An inducible DNA replication-cell division coupling mechanism in E. coli

Author: Huisman, O.; D’Ari, R. Description: Cell division is a tightly regulated periodic process. In steady-state cultures of Enterobacteriaceae, division takes place at a well defined cell mass and is strictly coordinated with DNA replication. In wild-type Escherichia coli the formation of cells lacking DNA is very rare, and interruptions of DNA replication arrest cell division. The molecular bases of this replication-division coupling have been elusive but several models have been proposed. It has been suggested, for example, that the termination of a round of DNA replication may trigger a…

See more and a link to full text

Morphological plasticity as a bacterial survival strategy

Author: Justice, S.S.; Hunstad, D.A.; Cegelski, L.; Hultgren, S.J. Description: Bacteria have evolved complex systems to maintain consistent cell morphologies. Nevertheless, in certain circumstances, bacteria alter this highly regulated process to transform into filamentous organisms. Accumulating evidence attributes important biological roles to filamentation in stressful environments, including, but not limited to, sites of interaction between pathogenic bacteria and their hosts. Filamentation could represent an intended response to specific environmental cues that promote survival amidst the threats of consumption and killing. Subject headings: Adaptation, Physiological; Animals; Epithelial Cells/microbiology; Escherichia coli/pathogenicity/physiology; Gram-Negative…

See more and a link to full text

Alternatives to Antibiotic Use: Probiotics for the Gut

Author: Reid, Gregor; Friendship, Robert Description: Developed countries are not immune from serious food-borne diseases, and the source is often the intestine of cattle, sheep and poultry livestock. Outbreaks of Escherichia coli 0157, most recently killing people in Ontario, and of salmonella and shigella food poisoning especially during summer months, remind us of the seriousness of the problem. Thus, there is renewed interest in alternative approaches to antibiotics to control bacterial diseases, both in humans and veterinary medicine. Consumers are believed to be concerned not only about bacterial pathogens being…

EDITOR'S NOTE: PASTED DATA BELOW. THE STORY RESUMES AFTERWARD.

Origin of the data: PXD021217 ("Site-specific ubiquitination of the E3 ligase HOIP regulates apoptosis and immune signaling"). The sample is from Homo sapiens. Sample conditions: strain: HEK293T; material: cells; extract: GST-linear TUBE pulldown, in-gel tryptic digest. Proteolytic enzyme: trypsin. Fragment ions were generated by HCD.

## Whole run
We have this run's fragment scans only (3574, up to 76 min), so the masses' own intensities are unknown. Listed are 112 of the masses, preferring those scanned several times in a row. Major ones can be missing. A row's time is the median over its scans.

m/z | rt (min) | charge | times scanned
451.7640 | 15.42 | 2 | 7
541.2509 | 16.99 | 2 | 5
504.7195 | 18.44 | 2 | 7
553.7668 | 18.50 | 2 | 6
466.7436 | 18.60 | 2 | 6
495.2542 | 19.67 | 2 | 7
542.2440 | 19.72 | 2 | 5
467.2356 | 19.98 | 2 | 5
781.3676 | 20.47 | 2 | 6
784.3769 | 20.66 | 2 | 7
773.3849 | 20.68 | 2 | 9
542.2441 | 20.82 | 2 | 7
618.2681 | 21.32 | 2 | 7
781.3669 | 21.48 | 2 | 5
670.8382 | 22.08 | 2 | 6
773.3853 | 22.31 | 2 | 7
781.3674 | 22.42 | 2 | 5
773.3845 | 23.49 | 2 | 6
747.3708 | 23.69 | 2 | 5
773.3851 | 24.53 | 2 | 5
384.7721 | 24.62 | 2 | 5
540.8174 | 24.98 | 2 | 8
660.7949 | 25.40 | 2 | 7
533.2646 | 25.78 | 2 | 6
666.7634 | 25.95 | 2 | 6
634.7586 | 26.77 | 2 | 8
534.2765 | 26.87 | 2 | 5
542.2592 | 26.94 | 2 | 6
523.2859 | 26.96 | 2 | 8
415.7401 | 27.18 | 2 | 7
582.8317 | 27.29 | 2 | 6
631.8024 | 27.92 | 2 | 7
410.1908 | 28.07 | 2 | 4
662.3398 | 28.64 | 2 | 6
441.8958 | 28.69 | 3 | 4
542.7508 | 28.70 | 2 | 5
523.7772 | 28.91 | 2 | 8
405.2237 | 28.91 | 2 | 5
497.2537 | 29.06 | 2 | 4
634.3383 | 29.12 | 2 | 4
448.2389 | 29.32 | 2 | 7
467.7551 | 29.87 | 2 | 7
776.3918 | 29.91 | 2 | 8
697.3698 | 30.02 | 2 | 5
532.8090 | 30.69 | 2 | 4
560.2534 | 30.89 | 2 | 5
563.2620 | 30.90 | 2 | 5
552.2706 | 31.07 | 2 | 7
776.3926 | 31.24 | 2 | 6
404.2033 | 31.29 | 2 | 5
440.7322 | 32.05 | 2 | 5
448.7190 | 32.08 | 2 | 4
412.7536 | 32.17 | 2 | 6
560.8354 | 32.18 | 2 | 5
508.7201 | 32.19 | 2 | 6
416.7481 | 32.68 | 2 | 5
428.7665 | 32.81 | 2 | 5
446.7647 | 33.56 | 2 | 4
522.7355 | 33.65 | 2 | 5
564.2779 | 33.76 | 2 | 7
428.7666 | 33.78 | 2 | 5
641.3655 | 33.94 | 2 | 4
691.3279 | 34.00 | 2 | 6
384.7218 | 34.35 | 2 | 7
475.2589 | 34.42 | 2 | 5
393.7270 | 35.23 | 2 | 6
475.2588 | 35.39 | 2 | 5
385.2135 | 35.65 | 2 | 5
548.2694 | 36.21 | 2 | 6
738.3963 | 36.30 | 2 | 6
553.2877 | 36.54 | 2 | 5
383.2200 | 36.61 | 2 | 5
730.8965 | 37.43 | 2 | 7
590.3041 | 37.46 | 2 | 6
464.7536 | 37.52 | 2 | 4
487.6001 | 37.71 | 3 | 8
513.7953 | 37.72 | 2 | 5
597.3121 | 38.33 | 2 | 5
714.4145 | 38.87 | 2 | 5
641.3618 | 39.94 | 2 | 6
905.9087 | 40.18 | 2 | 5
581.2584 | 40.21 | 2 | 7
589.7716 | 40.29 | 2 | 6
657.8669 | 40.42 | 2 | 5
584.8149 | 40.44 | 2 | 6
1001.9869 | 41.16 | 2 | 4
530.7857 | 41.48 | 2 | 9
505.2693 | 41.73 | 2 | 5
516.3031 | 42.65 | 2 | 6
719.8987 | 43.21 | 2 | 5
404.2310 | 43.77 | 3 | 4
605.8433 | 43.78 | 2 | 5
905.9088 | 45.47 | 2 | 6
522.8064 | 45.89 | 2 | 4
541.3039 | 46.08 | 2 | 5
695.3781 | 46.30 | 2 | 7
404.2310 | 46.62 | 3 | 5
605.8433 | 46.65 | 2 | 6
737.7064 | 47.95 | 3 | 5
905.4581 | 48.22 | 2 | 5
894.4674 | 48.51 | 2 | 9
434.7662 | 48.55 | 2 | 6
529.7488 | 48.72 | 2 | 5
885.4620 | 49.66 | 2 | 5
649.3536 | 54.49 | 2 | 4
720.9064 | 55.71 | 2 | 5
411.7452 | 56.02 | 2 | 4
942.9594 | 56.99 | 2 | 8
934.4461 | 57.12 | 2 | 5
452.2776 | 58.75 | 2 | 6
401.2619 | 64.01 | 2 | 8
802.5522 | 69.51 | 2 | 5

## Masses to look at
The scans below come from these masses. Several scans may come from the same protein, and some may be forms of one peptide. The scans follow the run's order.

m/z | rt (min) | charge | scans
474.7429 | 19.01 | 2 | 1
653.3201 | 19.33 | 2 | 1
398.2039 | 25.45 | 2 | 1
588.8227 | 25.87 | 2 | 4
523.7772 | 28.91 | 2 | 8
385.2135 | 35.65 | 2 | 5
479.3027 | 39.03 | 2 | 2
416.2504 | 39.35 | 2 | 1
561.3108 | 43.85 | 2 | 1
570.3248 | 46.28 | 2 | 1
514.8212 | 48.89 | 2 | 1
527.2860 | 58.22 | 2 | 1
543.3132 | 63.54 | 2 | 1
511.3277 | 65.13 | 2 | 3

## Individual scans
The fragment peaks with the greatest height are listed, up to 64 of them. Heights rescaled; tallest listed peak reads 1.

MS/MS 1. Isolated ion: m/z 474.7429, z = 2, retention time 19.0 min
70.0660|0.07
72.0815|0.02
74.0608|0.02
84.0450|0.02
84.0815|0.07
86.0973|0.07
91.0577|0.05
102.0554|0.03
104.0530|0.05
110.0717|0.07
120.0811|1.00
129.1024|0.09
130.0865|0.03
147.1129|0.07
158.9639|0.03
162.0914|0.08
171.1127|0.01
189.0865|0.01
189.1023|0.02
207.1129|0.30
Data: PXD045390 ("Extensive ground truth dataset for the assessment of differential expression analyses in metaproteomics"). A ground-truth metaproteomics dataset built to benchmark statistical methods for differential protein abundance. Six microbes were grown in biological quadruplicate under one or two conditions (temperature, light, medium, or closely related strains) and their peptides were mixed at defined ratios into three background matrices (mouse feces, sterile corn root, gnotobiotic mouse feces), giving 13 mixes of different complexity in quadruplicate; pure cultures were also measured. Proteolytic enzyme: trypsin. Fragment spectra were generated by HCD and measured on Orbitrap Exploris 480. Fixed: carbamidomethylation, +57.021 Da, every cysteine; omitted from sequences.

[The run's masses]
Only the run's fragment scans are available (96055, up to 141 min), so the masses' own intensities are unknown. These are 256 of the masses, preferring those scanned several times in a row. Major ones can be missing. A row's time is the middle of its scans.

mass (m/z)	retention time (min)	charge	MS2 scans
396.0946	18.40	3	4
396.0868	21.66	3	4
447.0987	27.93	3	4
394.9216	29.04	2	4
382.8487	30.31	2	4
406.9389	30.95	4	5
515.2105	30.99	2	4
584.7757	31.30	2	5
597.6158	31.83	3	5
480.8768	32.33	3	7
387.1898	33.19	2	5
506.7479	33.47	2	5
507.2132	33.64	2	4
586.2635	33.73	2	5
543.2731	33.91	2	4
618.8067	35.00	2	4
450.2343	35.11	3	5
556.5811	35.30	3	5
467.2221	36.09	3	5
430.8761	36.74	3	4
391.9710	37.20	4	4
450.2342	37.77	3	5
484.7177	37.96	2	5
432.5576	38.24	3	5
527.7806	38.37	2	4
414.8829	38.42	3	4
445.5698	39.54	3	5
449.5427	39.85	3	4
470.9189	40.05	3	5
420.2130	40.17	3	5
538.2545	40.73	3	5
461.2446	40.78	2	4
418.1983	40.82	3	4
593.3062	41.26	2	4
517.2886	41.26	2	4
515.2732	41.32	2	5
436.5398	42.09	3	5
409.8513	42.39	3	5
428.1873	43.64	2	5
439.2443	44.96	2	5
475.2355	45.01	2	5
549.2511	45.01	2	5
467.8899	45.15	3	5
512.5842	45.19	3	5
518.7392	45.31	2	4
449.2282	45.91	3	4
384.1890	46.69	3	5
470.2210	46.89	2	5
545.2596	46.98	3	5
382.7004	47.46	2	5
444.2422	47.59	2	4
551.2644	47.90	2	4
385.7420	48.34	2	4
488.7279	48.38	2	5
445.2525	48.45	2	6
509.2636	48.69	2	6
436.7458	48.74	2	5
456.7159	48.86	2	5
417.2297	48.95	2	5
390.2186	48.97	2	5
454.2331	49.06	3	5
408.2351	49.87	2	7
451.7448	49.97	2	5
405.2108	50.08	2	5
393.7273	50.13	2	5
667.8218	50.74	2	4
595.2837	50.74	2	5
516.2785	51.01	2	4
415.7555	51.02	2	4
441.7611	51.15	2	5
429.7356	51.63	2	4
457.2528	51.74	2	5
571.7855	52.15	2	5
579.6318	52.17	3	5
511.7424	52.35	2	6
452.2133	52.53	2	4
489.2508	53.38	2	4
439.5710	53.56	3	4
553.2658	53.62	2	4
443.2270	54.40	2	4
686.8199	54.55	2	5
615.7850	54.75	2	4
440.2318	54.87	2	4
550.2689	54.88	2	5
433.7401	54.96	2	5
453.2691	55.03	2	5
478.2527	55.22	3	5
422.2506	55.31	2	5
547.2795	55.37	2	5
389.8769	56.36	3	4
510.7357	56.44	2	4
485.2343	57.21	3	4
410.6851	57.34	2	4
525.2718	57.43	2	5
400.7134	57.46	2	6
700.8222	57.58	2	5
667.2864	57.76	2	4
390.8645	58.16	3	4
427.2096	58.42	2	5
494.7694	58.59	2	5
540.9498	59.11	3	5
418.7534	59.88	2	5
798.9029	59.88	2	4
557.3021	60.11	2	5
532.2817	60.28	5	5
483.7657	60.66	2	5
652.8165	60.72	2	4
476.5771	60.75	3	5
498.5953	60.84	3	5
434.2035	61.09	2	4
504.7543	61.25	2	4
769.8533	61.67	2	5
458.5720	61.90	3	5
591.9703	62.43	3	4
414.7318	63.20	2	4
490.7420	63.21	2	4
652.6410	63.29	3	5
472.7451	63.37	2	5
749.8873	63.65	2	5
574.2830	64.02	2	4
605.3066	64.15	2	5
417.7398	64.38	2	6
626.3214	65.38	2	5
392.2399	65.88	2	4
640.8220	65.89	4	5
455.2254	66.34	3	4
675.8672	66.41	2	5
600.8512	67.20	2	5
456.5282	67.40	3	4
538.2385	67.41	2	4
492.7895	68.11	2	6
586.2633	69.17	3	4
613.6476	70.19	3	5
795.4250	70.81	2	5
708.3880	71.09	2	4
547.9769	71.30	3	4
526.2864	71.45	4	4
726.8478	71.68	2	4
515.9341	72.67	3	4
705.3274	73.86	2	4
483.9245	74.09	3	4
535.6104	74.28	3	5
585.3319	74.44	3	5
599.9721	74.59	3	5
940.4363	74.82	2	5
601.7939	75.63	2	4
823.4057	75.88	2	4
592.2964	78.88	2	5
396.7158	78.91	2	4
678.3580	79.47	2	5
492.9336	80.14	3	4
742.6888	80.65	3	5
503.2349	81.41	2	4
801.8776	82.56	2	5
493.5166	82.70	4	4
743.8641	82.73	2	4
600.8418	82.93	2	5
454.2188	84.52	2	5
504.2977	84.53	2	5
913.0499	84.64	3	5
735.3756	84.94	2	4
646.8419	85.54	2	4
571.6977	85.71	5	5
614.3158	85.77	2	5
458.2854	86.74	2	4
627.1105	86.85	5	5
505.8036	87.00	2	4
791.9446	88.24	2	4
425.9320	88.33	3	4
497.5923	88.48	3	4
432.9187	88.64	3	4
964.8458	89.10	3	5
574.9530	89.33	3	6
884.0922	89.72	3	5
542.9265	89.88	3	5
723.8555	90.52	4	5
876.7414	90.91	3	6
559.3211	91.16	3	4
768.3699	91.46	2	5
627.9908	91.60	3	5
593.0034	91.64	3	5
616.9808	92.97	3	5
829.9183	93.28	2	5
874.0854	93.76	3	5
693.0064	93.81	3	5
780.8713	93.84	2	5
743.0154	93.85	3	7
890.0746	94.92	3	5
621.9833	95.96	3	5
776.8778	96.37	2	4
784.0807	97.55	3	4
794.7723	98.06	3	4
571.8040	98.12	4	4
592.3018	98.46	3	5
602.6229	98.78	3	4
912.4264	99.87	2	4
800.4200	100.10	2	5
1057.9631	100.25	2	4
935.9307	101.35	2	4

See more and a link to full text

Memory and fitness optimization of bacteria under fluctuating environments

Author: Lambert, G.; Kussell, E. Description: Bacteria prudently regulate their metabolic phenotypes by sensing the availability of specific nutrients, expressing the required genes for their metabolism, and repressing them after specific metabolites are depleted. It is unclear, however, how genetic networks maintain and transmit phenotypic states between generations under rapidly fluctuating environments. By subjecting bacteria to fluctuating carbon sources (glucose and lactose) using microfluidics, we discover two types of non-genetic memory in Escherichia coli and analyze their benefits. First, phenotypic memory conferred by transmission of stable intracellular lac proteins dramatically…

See more and a link to full text

Inositol 1,4,5-trisphosphate receptors are strongly expressed in the nervous system, pharynx, intestine, gonad and excretory cell of Caenorhabditis elegans and are encoded by a single gene (itr-1)

Author: Baylis, H.A.; Furuichi, T.; Yoshikawa, F.; Mikoshiba, K.; Sattelle, D.B. Description: Inositol 1,4,5-trisphosphate (InsP3) activates receptors (InsP3Rs) that mediate intracellular Ca(2+ )release, thereby modulating intracellular calcium signals and regulating important aspects of cellular physiology and gene expression. To further our understanding of InsP3Rs we have characterised InsP3Rs and the InsP3R gene, itr-1, from the model organism Caenorhabditis elegans. cDNAs encoding InsP3Rs were cloned enabling us to: (a) identify three putative transcription start sites that result in alternative mRNA 5′ ends: (b) detect alternative splicing at three sites and: (c)…